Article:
Well it turned around on him and he had to pull the program (and 1 of his foreman) because they were skimping and doing a piss poor job, cutting corners to lower cost.

I think this is why many people, including myself, don't want to get big enough where we are not in control of things like this. I would be scared to leave purchasing up to someone, but some companies are so large they have to do it.

Well I'm babbling now, so its time to go!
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  #5  
Old 10-27-2001, 06:32 PM
Lanelle Lanelle is offline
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I know of a large landscape company that compensates the foreman based on each day's numbers. The bonus is based on coming in under the # of man-hours bid on the job. You guessed it, they don't have a great reputation for quality work. But they still do a lot of work. Part of the program to make up for that weakness is to assign a manager to look after client jobs that are above a certain dollar amount. Seems like a combination of efficiency and lack of callbacks could make a good program.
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  #6  
Old 10-31-2001, 08:18 AM
scott's turf scott's turf is offline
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The bonus incentive for equipment is a great idea. I currently give a weekly bonus based on % profit. I haven't had problems with customer call backs because of bad work but I could see how this could happen. I don't do much mowing so if I get a call back the guy who screwed up has to go back and fix it which usually nulls or lessens their bonus and pisses me off. Instead of giving out the weekly bonus this year I was thinking of adding it to the equipment bonus pot and keep it visible to them each week. This does two things: One gives them one big bonus at the end of the year instead of between $0-$100 per week and Two, helps me pay for big damages they may cause in the future. The thing you would have to make clear though to the worker is the difference between accidents and wear and tear. Could be some issues there.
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Old 10-31-2001, 08:25 AM
SprinklerGuy SprinklerGuy is offline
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I believe all the negatives just come with the business and the ultimate negative incentive is to fire someone with too many negatives against him or her.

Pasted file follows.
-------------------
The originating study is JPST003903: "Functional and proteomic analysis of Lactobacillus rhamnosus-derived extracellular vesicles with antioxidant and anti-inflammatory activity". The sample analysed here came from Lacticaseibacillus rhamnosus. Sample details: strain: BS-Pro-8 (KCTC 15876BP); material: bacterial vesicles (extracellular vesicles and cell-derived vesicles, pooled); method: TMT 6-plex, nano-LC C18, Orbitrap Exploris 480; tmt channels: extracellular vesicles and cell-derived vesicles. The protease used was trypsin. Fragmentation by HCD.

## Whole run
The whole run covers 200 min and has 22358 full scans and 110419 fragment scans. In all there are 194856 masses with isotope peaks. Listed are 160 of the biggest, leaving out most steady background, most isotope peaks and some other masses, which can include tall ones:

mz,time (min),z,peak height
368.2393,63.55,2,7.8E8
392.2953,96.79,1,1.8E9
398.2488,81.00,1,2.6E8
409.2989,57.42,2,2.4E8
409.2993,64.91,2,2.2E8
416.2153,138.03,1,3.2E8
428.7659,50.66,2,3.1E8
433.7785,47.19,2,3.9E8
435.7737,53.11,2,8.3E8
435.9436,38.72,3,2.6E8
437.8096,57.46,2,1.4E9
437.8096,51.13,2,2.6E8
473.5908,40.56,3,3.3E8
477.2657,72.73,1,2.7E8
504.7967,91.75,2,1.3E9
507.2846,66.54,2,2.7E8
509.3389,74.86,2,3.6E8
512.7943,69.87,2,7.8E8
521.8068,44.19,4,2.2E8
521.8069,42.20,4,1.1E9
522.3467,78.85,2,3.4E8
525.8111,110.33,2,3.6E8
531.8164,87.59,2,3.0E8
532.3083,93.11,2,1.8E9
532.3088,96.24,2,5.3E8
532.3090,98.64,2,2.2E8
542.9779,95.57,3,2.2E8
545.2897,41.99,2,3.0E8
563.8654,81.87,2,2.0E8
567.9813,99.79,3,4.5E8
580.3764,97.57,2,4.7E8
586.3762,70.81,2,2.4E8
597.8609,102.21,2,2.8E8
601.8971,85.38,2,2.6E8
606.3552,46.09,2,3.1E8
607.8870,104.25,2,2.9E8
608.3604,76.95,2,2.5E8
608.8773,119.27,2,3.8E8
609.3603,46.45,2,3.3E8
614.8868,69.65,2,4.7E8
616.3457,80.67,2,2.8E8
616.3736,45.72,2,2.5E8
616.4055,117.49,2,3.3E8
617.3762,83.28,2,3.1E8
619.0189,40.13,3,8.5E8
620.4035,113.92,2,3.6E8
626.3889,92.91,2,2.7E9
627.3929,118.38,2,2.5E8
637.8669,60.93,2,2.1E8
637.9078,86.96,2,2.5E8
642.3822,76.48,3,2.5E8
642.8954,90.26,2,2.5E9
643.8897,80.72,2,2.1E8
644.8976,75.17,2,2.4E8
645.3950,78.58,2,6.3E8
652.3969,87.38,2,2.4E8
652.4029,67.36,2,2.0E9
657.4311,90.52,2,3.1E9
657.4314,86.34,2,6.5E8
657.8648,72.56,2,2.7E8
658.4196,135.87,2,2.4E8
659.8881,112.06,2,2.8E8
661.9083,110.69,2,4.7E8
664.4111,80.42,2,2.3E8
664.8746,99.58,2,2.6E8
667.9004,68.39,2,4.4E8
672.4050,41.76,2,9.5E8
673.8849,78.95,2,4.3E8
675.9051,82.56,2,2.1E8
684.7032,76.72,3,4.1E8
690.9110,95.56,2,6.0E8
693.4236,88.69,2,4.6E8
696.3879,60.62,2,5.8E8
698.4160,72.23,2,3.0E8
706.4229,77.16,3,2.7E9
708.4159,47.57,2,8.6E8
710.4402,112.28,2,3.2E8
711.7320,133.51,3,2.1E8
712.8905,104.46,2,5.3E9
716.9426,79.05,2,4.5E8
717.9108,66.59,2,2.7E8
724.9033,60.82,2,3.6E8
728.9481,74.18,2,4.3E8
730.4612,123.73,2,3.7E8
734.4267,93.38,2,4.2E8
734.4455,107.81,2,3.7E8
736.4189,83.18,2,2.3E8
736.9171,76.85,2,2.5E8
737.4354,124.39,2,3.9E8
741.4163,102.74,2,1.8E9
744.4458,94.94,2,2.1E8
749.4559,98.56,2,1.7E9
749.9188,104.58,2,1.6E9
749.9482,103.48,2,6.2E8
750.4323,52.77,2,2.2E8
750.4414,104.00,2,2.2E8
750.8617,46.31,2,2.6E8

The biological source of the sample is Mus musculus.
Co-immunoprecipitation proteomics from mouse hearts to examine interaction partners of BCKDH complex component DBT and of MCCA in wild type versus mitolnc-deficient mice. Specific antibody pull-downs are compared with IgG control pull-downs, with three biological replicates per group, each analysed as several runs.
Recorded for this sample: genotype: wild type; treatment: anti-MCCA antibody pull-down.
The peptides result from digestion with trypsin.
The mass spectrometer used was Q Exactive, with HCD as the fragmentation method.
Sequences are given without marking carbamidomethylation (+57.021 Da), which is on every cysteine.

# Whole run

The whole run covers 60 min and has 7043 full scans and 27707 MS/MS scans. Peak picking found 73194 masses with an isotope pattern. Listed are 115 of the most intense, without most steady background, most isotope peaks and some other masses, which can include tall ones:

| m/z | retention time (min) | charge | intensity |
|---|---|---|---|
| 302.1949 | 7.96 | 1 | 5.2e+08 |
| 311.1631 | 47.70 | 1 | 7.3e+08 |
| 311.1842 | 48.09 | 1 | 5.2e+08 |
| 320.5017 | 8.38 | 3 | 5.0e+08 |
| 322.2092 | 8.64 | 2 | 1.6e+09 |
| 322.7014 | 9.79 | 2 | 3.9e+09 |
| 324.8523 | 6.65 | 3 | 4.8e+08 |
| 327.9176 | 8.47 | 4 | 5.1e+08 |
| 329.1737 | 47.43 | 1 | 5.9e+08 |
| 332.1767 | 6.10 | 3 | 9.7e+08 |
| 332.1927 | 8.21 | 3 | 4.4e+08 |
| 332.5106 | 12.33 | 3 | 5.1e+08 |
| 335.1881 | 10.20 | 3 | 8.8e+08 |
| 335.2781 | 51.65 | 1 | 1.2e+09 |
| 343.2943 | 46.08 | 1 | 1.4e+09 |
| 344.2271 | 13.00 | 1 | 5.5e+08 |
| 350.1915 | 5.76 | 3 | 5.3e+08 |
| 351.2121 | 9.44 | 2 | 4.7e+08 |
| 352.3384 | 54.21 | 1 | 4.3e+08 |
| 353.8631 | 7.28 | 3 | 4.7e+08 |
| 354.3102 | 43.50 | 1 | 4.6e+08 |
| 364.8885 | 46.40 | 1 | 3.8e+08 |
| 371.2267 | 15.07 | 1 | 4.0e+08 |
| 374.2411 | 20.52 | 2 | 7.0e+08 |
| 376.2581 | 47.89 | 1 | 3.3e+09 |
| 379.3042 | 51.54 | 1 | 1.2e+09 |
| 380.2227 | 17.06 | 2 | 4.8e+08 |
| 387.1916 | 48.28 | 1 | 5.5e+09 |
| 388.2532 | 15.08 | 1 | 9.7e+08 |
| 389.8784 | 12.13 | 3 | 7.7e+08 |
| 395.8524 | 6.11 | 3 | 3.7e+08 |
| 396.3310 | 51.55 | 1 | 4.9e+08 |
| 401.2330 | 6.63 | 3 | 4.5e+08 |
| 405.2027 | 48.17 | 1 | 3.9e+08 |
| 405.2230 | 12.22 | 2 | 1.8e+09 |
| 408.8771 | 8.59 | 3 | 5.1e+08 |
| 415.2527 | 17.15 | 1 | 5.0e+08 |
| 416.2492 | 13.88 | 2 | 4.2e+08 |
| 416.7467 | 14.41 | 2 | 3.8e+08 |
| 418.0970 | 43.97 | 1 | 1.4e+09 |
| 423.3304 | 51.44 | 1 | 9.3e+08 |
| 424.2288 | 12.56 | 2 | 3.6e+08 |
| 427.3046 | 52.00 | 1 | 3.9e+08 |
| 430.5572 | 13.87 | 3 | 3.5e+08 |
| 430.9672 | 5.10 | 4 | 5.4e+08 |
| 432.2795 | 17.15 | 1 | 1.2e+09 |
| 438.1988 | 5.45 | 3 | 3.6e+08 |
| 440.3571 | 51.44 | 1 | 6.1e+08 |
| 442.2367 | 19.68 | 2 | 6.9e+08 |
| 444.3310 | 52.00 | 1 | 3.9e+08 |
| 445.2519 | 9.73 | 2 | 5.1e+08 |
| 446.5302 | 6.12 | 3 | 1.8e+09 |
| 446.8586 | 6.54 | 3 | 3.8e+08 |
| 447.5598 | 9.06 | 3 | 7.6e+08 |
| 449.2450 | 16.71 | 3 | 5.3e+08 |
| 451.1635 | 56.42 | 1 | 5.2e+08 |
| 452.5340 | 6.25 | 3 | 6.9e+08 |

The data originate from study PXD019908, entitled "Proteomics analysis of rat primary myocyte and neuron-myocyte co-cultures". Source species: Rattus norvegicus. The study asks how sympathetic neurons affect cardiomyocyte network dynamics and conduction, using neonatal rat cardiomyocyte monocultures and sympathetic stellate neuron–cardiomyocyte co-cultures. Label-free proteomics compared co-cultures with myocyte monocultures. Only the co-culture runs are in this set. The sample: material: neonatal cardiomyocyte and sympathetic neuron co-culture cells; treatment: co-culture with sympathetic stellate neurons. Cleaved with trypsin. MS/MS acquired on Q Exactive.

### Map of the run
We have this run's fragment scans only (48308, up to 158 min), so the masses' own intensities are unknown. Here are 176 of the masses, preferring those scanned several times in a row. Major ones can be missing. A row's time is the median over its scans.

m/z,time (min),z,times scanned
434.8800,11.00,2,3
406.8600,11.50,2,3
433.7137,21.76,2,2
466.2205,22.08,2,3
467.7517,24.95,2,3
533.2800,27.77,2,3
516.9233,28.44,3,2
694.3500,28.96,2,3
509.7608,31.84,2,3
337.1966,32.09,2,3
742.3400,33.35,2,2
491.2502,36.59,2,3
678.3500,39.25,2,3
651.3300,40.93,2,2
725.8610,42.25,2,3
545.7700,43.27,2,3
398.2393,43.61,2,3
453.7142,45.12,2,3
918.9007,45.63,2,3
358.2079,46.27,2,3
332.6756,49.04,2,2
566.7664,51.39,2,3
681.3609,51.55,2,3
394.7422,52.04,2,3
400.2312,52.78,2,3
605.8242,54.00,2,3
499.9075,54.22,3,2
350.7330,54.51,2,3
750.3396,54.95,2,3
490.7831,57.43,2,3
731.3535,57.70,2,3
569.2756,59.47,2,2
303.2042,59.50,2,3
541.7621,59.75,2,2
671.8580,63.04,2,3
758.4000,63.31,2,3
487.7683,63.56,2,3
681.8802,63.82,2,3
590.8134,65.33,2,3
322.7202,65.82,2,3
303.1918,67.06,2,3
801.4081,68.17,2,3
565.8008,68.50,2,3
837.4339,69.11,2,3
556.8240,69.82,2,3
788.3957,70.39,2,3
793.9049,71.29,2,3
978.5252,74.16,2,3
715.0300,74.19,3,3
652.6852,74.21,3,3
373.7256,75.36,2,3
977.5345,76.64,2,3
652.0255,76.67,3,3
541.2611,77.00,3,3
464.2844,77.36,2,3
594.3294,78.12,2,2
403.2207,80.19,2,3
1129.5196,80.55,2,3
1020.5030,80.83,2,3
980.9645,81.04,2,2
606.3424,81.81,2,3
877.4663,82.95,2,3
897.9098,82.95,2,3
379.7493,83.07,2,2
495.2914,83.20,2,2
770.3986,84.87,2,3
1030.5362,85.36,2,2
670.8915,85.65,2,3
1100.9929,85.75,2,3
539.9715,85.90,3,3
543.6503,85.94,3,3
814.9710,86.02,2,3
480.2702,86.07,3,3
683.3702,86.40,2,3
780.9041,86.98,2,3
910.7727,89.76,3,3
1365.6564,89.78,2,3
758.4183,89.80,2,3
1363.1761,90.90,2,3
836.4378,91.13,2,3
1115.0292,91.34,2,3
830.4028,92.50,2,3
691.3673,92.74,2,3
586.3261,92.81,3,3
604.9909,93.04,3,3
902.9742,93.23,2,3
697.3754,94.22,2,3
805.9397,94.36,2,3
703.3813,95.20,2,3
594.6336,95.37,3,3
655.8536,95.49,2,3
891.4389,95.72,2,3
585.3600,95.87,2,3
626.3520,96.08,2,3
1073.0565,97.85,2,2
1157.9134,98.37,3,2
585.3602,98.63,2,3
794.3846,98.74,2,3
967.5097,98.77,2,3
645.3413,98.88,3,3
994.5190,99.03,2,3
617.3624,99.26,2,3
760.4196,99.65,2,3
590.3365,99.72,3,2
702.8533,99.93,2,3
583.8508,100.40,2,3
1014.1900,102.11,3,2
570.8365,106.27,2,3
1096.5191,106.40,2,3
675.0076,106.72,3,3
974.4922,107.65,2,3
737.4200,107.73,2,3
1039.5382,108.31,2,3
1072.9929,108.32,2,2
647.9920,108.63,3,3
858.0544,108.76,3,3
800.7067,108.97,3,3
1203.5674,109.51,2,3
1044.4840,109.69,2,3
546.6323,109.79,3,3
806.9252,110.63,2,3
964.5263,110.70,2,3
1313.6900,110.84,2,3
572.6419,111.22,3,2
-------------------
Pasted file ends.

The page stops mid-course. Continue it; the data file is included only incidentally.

The positives are very tough. Sometimes though when I see someone do something very good and come in WAY under budget. I find a way to reward them with a gift cert. for a nice dinner or something like that.

I don't think positive incentives or commissions are good for my business because I do not want the negative implications of them striving for their bonus/commission check i.e., hurry up on jobs causing problems, selling the customer something they really don't need.

I have though a lot about this sort of thing and decided that getting 100 per year from a customer for the life of my business is worth more than getting 500 one time. Just my thoughts.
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  #8  
Old 10-31-2001, 04:32 PM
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Stonehenge Stonehenge is offline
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SG -

You have a valid concern with the timely completion bonus. That's why there's also a quality bonus. And so far, I'm planning on the quality bonus to be worth up to $1K, the on-time bonus up to .5K. This would put a priority on quality, which is what I want.

I'm thinking that it won't be given out weekly, just because the tool one doesn't lend itself to that. And callbacks may take a few months to occur. I'd like to include a bonus status report for each person along with their paystubs, so they see where they stand. But the bonus won't be paid until year's end.

As for breakage vs wear and tear...I'm a reasonable guy, and can recognize the difference, but the deal I'm giving them is - I am the final arbiter of what's broken, and what the charge is. That's that.